If it goes against the shape of your chin, it will not suit, and the attention will fall on your neck or your chin instead of your eyes.
Getting the attention to your eyes makes you look more awake and alive, more interesting and more powerful.
Blake Lively is so beautiful, she would look good in anything.
Yet, incredibly, in some colours she looks even better than in others.
See how radiant and regal she is in the light blue dress. The cool, bright colours of the Refined palette bring out her natural beauty, and allow us to focus our gaze on her face, and drown in her beautiful blue eyes. Also, with her hair up, we see the ash tones of her natural hair colour, which flatter her face even more. And yes, she is highly pregnant in this photo.
In the butternut dress on the left, however, she pales by comparison. The colour seems to be speaking louder than Blake's personality, and my eyes get drawn to her cleavage (however admirable) or to her hair (too golden-blonde), rather than to her face, which means the colour is wrong for her.
She also looks tired in the photo on the left, compared with the one on the right, in which she looks SO much more -dare I say it?- "lively"!
How I styled the same skirt differently for these four celebrities, and why.
1. Emma Stone
Emma has warm, clear colouring with medium depth, and suits the green of the peacock print very well. It also suits her eye colouring. I have teamed her skirt with a warm, bright camel/tan top to balance the warmth in her hair.
2. Zooey Deschanel
Zooey has cool, clear, deep colouring, and needs the coolest, clearest colours from the peacock print to shine. As black is a cool, deep, clear colour, it suits her beautifully, too.
3. Gwyneth Paltrow
Gwyneth's colouring is warm, light and soft, and the peacock skirt is a bit overwhelming on her. She does, however, have some colour contrast, and can get away with it if she wears soft, warm colours near her face. The nude/gold shoes match her hair and completes her look.
4. Amanda Seyfried
Amanda's cool and light colouring means pastel blue suits her skin very well, and it also matches her eyes. She will look better with silver jewellery than gold.
HOW TO MIX PRINTS PART 3
Rule#3 adds on to Rule#1, which call for at least one common colour.
Apart from the common colour, there should be at least one other design element that link the two garments, This can be a colour, a shape, fabric type, a style personality, an era or a print element or theme.
In the example above, the main linking colours are black, red and yellow, but there are also a few common design elements: the man's red hat and fluffy yellow hair is reflected by the red in the skirt and the yellow feather fringing, as well as in the strawberry and banana combo in the shoes. The fluffy tassel earrings take this element further, and of course, the "avant garde" style personality rounds it all off.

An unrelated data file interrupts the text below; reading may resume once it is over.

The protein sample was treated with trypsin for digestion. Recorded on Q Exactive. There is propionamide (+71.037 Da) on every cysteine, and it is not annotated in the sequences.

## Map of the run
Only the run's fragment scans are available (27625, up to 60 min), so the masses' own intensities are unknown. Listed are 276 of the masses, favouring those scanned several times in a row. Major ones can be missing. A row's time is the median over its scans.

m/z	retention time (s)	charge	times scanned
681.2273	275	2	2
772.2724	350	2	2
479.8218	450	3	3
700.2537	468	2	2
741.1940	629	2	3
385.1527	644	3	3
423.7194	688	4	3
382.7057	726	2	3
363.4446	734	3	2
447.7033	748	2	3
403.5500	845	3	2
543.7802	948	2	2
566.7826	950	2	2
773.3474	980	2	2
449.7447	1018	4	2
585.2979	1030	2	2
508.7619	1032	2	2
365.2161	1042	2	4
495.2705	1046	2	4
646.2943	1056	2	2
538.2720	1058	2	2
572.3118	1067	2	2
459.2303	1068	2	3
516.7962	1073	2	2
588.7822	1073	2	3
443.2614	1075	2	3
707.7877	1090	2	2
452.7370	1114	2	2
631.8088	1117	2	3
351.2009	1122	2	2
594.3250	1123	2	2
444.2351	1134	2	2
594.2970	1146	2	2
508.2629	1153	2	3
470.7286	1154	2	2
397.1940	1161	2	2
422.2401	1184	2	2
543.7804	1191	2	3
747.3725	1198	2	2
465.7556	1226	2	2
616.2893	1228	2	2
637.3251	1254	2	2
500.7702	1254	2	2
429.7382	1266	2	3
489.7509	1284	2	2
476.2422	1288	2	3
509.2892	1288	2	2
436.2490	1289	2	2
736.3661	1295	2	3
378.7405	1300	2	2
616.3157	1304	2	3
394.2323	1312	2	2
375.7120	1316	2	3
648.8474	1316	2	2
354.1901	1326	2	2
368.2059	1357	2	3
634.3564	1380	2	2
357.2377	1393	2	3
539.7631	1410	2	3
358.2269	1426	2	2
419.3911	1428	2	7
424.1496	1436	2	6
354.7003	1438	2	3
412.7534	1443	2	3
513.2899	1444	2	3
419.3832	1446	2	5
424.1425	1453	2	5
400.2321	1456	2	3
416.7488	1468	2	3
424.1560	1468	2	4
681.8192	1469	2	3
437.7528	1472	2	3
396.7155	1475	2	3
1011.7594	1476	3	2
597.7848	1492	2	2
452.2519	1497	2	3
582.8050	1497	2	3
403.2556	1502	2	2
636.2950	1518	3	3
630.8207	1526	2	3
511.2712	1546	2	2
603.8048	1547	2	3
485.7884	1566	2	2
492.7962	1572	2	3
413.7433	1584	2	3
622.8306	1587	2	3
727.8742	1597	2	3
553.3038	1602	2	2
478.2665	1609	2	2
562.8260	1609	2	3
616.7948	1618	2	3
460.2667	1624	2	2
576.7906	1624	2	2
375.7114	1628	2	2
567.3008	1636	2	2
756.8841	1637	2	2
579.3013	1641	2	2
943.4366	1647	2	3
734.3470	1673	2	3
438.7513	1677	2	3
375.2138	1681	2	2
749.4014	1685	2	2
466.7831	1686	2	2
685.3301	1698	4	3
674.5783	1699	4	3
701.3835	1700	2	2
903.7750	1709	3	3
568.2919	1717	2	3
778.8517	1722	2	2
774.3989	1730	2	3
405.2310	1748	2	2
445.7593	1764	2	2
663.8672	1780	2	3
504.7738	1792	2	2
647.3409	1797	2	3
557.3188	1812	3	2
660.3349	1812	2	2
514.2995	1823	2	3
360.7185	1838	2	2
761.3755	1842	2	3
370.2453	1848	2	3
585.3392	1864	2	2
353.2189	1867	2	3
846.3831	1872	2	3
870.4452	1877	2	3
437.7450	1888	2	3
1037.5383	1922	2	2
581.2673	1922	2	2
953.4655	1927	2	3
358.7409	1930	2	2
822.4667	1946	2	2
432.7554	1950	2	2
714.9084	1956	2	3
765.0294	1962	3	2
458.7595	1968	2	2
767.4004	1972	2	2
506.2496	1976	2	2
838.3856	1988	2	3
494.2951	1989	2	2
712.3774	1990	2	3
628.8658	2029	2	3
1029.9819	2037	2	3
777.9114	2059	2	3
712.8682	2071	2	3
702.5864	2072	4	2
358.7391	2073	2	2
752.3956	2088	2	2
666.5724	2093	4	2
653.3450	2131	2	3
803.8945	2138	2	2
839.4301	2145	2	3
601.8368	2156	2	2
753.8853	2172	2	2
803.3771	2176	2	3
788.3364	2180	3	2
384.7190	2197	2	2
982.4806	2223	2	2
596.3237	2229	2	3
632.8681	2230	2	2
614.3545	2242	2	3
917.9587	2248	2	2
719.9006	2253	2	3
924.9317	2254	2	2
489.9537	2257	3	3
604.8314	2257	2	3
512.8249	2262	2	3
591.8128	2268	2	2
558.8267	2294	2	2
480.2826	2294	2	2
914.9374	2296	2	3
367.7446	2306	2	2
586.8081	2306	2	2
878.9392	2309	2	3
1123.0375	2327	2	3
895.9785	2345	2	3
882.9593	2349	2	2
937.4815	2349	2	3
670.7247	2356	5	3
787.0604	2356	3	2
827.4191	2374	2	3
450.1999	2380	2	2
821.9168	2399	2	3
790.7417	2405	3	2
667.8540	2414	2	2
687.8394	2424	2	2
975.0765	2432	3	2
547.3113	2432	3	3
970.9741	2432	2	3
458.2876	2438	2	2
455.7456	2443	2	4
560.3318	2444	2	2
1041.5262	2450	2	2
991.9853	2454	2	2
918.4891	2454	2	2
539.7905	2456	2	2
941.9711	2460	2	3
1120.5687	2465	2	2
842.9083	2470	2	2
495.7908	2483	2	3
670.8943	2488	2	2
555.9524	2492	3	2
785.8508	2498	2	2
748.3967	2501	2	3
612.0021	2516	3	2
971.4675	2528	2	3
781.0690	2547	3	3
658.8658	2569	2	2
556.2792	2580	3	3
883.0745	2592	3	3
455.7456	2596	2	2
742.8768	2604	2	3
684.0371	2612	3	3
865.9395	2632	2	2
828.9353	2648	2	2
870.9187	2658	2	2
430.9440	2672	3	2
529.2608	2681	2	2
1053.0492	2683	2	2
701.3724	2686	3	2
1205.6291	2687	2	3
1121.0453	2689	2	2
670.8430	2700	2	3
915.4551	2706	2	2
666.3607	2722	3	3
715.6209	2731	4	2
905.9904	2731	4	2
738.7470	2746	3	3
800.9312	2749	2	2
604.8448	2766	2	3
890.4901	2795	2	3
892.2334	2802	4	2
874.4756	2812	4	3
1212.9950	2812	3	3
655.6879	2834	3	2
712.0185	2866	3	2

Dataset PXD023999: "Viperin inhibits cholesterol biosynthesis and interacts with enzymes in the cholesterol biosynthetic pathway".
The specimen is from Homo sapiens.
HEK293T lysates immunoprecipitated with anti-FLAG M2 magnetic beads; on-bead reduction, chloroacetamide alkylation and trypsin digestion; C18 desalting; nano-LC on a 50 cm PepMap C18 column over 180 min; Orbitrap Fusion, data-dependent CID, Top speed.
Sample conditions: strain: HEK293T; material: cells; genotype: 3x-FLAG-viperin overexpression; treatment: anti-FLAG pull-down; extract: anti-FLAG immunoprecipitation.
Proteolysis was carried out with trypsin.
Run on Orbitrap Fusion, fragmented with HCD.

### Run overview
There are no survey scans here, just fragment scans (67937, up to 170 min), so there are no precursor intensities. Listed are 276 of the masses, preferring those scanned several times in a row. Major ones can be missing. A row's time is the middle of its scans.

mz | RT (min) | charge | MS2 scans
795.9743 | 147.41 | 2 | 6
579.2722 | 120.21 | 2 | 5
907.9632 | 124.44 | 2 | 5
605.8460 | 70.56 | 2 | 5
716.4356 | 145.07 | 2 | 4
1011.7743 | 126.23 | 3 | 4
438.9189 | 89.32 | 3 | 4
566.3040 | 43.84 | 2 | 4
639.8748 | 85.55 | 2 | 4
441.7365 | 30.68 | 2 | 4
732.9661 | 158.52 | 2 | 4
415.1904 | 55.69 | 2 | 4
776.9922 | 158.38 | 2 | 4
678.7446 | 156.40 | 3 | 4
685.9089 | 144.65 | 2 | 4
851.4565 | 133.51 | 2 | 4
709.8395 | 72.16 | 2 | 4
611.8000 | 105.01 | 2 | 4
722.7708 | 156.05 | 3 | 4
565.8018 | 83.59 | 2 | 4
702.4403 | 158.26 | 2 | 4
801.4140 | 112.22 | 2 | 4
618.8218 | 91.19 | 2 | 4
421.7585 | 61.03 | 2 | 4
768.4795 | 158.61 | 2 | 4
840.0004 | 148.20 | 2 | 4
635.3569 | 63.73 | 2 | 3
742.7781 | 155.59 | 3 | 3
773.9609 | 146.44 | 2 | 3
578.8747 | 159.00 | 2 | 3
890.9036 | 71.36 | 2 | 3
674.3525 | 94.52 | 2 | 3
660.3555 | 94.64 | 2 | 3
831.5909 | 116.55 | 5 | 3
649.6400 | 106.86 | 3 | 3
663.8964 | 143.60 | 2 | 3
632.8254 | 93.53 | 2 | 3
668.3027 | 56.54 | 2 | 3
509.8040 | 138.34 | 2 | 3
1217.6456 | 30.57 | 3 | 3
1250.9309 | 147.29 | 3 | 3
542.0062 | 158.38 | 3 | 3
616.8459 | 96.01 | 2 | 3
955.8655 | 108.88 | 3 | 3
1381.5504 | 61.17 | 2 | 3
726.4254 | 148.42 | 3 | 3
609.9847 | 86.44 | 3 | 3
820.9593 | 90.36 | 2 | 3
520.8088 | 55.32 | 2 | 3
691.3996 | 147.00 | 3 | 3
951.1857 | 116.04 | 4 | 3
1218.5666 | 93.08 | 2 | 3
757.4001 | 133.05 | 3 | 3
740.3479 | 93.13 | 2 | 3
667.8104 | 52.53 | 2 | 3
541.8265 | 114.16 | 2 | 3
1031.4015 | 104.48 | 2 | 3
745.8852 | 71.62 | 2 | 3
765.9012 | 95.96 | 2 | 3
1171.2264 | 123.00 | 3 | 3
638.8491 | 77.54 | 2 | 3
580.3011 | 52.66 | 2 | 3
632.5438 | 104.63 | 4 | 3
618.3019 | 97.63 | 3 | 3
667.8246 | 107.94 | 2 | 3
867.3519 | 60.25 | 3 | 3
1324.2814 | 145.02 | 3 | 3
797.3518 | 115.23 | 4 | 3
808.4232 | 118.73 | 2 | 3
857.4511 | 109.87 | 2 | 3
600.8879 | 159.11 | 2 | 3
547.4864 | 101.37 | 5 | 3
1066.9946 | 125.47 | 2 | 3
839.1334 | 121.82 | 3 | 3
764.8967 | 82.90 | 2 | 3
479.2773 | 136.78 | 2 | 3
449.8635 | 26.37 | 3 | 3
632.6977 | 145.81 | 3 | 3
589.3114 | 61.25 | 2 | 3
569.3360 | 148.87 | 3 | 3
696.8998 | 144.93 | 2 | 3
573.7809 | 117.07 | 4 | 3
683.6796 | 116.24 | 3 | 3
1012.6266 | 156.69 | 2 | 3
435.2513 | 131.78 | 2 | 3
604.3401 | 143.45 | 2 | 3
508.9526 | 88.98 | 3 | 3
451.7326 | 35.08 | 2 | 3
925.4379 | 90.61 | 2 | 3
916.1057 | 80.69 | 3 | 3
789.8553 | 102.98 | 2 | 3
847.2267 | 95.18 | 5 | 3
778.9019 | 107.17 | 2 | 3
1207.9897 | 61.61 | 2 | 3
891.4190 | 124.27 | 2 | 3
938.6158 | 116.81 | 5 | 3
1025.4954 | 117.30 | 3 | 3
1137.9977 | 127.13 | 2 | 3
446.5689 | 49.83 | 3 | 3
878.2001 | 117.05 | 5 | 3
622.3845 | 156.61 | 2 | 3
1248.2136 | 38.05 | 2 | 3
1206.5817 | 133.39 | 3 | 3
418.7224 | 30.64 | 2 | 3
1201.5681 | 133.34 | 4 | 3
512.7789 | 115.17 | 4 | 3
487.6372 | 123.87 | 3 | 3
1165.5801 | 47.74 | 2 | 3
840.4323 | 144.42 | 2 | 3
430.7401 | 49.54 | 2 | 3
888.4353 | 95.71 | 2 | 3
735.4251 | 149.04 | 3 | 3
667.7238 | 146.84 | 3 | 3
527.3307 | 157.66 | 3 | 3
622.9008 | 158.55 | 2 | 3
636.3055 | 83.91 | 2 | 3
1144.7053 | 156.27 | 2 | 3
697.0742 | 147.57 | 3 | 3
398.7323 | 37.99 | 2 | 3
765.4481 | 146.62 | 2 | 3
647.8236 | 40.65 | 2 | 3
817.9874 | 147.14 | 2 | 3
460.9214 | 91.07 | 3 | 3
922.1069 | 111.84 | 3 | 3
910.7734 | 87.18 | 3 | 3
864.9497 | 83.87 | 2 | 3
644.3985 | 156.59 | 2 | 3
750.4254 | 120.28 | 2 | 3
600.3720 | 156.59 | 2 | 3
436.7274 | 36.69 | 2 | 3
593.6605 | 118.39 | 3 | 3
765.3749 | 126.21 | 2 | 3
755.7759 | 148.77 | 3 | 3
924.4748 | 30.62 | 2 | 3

In this example, here are only two common colours: the pink and rusty brown of the roses, but the roses themselves serve as a linking theme. This rose theme is repeated in the shoes, and the shapes of both the rings and the bag. The other linking element is the era: all the items in this set have a 70s retro feeling, from the rusty brown colour to the platform shoes and the fringe bag.
In this set, there is only one common colour - orange - but the texture and sheen and drape of the silk fabrics link the two items. The scale of print is similar, and help to enhance the harmony. There is also a "jewel-like" element to both the colours and the fabric, which is repeated in the accessories.
HOW TO MIX PRINTS PART 2
In this series, we are looking at the rules for mixing print and pattern.
The first rule was to find a common colour (or two or three!) in both garments.
Now for rule #2
Rule 2: Don't lose the Hero
Remember the song by Tina Turner, that went: "We don't need another hero"?
Well, in an outfit, it often becomes confusing if we have more than one "hero".
Your "hero" is a special, eye-catching garment that becomes the focus of the outfit.
If two heroes are vying for our attention, the outfit becomes "noisy" instead of a symphony of colour and shape. This can easily happen when we are mixing prints. Don't lose your hero!
In this outfit, the skirt is definitely the hero, whilst the striped blouse makes for an excellent supporting cast. The shoes, bag and accessories are the "extras" that provide context for the story.
HOW TO MIX PRINTS PART 1
Mixing prints can look amazing if done right. Ever tried to do this and given up?
Here are the rules (bearing in mind that rules are made to be broken!).
Rule 1: Match at least one colour
In the example above, I have matched the blue in the top and skirt.
The rule says to match at least one colour, but I like to match two, or even three, for a really eye-catching outfit.
Note that the handbag has the cobalt blue of the top and skirt, but also the blush pink and white, which ties the whole outfit together very well.
TIP: florals and stripes almost always make for a good yin-yang match